For kids, saving cold-hard cash is unappealing and outdated, earning miniscule annual interest rates over long periods of time is unattractive and being forced into saving is most damaging of all. So how can you encourage kids to save? The answer: bribe them.
Seriously: make saving line up better with their time preference. Instead of having them put their money in a bank that pays 3.5% annual interest, set up your own faux-accounts for them that pay 3.5% monthly interest—or more. Telling a kid that if he saves that $100 birthday present from grandma, he can have $110 in two months sounds a lot better than $103.50 in one year. The lessons you’re teaching them are to delay gratification and to give more careful thought to purchasing decisions.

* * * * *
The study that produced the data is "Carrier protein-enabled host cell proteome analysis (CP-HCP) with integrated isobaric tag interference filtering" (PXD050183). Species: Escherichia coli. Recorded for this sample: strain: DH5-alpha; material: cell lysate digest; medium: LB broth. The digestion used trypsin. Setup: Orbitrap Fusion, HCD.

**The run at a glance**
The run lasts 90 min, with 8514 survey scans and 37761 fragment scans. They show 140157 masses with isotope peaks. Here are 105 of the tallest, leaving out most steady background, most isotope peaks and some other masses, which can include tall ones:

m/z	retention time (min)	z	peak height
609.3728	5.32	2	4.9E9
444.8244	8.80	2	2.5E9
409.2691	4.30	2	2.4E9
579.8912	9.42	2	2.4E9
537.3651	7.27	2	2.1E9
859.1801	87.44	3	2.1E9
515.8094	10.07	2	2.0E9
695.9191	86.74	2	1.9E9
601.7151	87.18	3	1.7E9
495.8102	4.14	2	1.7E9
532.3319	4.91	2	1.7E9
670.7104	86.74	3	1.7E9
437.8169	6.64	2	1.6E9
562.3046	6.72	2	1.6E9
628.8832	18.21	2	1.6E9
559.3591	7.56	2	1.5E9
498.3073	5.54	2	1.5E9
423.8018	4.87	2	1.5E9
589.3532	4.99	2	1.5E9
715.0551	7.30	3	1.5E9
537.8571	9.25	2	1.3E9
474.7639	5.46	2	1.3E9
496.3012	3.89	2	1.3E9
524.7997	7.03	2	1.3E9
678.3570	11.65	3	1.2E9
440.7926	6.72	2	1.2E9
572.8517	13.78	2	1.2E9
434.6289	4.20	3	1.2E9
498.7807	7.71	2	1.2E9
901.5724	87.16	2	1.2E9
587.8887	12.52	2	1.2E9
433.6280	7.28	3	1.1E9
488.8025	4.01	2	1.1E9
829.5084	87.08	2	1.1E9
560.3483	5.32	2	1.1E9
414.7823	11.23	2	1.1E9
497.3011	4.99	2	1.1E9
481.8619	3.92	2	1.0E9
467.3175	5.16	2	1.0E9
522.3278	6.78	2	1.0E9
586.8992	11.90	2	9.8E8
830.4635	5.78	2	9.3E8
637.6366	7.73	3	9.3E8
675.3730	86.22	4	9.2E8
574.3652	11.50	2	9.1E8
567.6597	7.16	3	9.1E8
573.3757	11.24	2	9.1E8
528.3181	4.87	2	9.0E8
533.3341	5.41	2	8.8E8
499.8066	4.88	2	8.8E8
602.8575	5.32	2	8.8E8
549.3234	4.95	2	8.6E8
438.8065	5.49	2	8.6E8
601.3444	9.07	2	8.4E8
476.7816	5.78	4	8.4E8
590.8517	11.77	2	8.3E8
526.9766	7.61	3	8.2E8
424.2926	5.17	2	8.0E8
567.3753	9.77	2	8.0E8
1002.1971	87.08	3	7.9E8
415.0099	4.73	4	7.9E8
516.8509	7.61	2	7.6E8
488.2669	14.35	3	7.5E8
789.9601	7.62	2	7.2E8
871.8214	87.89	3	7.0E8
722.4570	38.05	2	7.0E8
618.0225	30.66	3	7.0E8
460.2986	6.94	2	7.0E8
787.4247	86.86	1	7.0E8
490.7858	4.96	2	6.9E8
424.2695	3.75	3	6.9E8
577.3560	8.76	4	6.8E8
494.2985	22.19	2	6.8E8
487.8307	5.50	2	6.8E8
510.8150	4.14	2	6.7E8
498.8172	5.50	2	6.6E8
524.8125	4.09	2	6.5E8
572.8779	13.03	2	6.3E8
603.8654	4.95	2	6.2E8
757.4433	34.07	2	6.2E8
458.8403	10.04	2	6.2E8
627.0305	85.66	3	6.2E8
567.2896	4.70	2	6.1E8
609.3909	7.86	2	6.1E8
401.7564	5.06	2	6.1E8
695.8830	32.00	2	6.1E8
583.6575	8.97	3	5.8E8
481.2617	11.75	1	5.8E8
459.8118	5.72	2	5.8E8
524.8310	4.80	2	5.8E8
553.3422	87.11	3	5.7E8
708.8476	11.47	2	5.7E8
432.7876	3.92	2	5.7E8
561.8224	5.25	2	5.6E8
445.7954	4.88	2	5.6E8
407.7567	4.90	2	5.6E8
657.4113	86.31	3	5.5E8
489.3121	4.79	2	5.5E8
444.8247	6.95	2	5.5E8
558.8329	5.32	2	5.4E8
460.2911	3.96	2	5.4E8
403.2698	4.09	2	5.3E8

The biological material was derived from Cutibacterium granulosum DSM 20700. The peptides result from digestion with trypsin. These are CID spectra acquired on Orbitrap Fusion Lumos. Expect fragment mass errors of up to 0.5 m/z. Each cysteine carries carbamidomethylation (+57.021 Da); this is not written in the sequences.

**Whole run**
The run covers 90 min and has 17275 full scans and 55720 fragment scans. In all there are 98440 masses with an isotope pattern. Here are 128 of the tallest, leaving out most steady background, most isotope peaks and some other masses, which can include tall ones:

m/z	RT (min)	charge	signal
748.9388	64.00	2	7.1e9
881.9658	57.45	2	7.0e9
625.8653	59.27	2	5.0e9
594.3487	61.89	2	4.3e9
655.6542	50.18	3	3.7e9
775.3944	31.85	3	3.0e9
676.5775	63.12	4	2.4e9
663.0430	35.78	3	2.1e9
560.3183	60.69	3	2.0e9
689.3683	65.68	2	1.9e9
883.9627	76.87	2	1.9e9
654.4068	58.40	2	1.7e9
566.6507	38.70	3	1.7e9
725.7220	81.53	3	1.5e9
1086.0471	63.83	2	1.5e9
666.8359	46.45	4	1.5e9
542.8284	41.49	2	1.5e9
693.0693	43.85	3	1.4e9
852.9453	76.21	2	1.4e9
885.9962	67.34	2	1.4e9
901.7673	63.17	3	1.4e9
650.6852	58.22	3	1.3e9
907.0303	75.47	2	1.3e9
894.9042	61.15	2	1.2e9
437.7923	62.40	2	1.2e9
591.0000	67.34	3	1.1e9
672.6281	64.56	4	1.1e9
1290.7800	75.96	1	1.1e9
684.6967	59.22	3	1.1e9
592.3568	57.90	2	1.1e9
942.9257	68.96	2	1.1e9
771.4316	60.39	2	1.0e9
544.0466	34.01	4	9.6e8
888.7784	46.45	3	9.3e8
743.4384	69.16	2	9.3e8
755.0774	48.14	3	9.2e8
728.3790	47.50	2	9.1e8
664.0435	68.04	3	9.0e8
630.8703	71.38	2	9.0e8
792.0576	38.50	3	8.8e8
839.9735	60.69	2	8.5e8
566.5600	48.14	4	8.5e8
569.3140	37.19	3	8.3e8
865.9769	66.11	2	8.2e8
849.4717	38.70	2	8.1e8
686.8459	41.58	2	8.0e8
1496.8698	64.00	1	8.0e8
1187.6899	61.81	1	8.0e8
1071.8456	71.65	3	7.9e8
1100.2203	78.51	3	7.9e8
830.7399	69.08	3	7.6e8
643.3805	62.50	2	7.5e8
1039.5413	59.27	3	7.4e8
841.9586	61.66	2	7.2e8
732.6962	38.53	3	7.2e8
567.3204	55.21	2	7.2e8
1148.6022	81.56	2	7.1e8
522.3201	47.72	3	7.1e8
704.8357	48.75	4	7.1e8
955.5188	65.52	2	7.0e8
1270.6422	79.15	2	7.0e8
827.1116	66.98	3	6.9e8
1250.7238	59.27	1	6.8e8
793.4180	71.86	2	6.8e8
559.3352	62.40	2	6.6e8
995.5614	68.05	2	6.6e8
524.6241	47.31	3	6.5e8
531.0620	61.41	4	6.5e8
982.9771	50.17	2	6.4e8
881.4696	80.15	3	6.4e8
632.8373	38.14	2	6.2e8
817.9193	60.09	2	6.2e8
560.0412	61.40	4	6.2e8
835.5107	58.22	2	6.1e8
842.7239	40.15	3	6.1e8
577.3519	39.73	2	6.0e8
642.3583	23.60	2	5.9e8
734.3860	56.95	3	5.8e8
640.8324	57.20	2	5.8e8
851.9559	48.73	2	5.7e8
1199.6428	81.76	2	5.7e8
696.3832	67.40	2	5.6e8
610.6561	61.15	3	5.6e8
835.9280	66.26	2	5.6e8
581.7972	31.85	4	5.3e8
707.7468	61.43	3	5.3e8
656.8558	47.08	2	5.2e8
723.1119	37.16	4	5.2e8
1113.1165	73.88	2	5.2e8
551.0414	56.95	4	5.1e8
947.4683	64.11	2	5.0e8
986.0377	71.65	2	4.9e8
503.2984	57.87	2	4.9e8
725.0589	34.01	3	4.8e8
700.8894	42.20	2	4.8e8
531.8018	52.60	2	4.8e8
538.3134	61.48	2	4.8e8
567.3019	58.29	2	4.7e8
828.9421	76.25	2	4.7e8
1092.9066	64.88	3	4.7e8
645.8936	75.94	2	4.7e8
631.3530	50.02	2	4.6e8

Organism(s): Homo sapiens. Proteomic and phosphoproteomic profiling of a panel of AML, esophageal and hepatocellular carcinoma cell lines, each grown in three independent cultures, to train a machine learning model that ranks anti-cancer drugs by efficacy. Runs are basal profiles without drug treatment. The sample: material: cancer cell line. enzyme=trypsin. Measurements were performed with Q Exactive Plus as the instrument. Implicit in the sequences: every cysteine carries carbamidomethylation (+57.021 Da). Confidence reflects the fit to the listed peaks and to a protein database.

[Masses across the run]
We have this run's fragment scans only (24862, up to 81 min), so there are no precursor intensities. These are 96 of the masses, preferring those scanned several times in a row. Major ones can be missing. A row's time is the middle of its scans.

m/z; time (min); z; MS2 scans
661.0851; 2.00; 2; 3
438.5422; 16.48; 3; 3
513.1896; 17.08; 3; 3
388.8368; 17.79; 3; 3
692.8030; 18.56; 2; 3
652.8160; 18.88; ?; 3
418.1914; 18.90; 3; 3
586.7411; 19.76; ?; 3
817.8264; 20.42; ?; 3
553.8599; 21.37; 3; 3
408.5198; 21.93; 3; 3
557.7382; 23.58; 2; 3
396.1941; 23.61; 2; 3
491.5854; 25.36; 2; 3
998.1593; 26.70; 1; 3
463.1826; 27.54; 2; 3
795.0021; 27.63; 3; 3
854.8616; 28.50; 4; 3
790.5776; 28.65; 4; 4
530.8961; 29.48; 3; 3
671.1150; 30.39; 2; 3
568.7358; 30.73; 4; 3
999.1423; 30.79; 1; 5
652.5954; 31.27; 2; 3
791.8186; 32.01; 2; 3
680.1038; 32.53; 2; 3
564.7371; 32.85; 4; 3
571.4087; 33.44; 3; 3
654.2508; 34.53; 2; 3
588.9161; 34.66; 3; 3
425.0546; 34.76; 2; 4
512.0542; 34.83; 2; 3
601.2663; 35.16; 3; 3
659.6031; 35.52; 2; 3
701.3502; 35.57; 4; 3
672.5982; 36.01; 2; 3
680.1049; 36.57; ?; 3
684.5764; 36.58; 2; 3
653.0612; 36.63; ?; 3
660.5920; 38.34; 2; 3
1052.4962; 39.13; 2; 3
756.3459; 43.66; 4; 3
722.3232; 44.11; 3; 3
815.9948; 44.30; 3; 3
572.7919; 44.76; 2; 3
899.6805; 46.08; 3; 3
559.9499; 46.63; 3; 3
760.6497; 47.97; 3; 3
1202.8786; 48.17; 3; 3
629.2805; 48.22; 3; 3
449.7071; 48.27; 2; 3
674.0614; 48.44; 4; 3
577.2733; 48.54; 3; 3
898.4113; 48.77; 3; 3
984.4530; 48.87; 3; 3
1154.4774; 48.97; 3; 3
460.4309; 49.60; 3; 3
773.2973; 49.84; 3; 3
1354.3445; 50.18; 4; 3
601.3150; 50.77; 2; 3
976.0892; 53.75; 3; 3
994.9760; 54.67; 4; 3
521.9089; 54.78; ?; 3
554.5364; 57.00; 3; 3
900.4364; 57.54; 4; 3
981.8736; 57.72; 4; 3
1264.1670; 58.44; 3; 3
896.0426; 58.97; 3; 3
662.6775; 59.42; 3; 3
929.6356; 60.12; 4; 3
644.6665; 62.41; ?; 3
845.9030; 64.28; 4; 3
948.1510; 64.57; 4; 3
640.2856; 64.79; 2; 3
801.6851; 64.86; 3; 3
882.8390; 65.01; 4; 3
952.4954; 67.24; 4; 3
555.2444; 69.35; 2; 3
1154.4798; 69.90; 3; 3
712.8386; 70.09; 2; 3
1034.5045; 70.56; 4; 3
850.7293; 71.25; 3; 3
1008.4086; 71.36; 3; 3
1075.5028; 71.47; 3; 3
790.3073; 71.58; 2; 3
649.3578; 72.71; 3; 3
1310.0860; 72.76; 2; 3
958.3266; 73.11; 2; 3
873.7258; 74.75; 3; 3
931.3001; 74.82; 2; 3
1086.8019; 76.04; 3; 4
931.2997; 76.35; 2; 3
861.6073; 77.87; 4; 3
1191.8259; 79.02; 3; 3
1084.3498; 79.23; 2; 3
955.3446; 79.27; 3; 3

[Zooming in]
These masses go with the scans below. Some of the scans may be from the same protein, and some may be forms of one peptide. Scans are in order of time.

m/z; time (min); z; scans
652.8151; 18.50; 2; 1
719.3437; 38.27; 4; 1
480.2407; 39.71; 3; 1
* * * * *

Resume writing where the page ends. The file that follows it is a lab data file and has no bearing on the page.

The Culprit, As Always: The Fed
Now on to the bigger question: what can be done about American adults’ horrible savings behavior? The answer: only radical recomposition of our monetary system is likely to encourage savings. Fractional reserve banking and fiat money discourage saving since banks don’t need your money to lend—they can create it out of thin air. The Federal Reserve System keeps interest rates artificially low, which by definition encourages borrowing and discourages saving. The responsible thing for adults to do, of course, is stay out of debt and accumulate hard assets—such as gold—while maintaining a diversified portfolio of financial instruments designed to outperform inflation and generate a “real” return.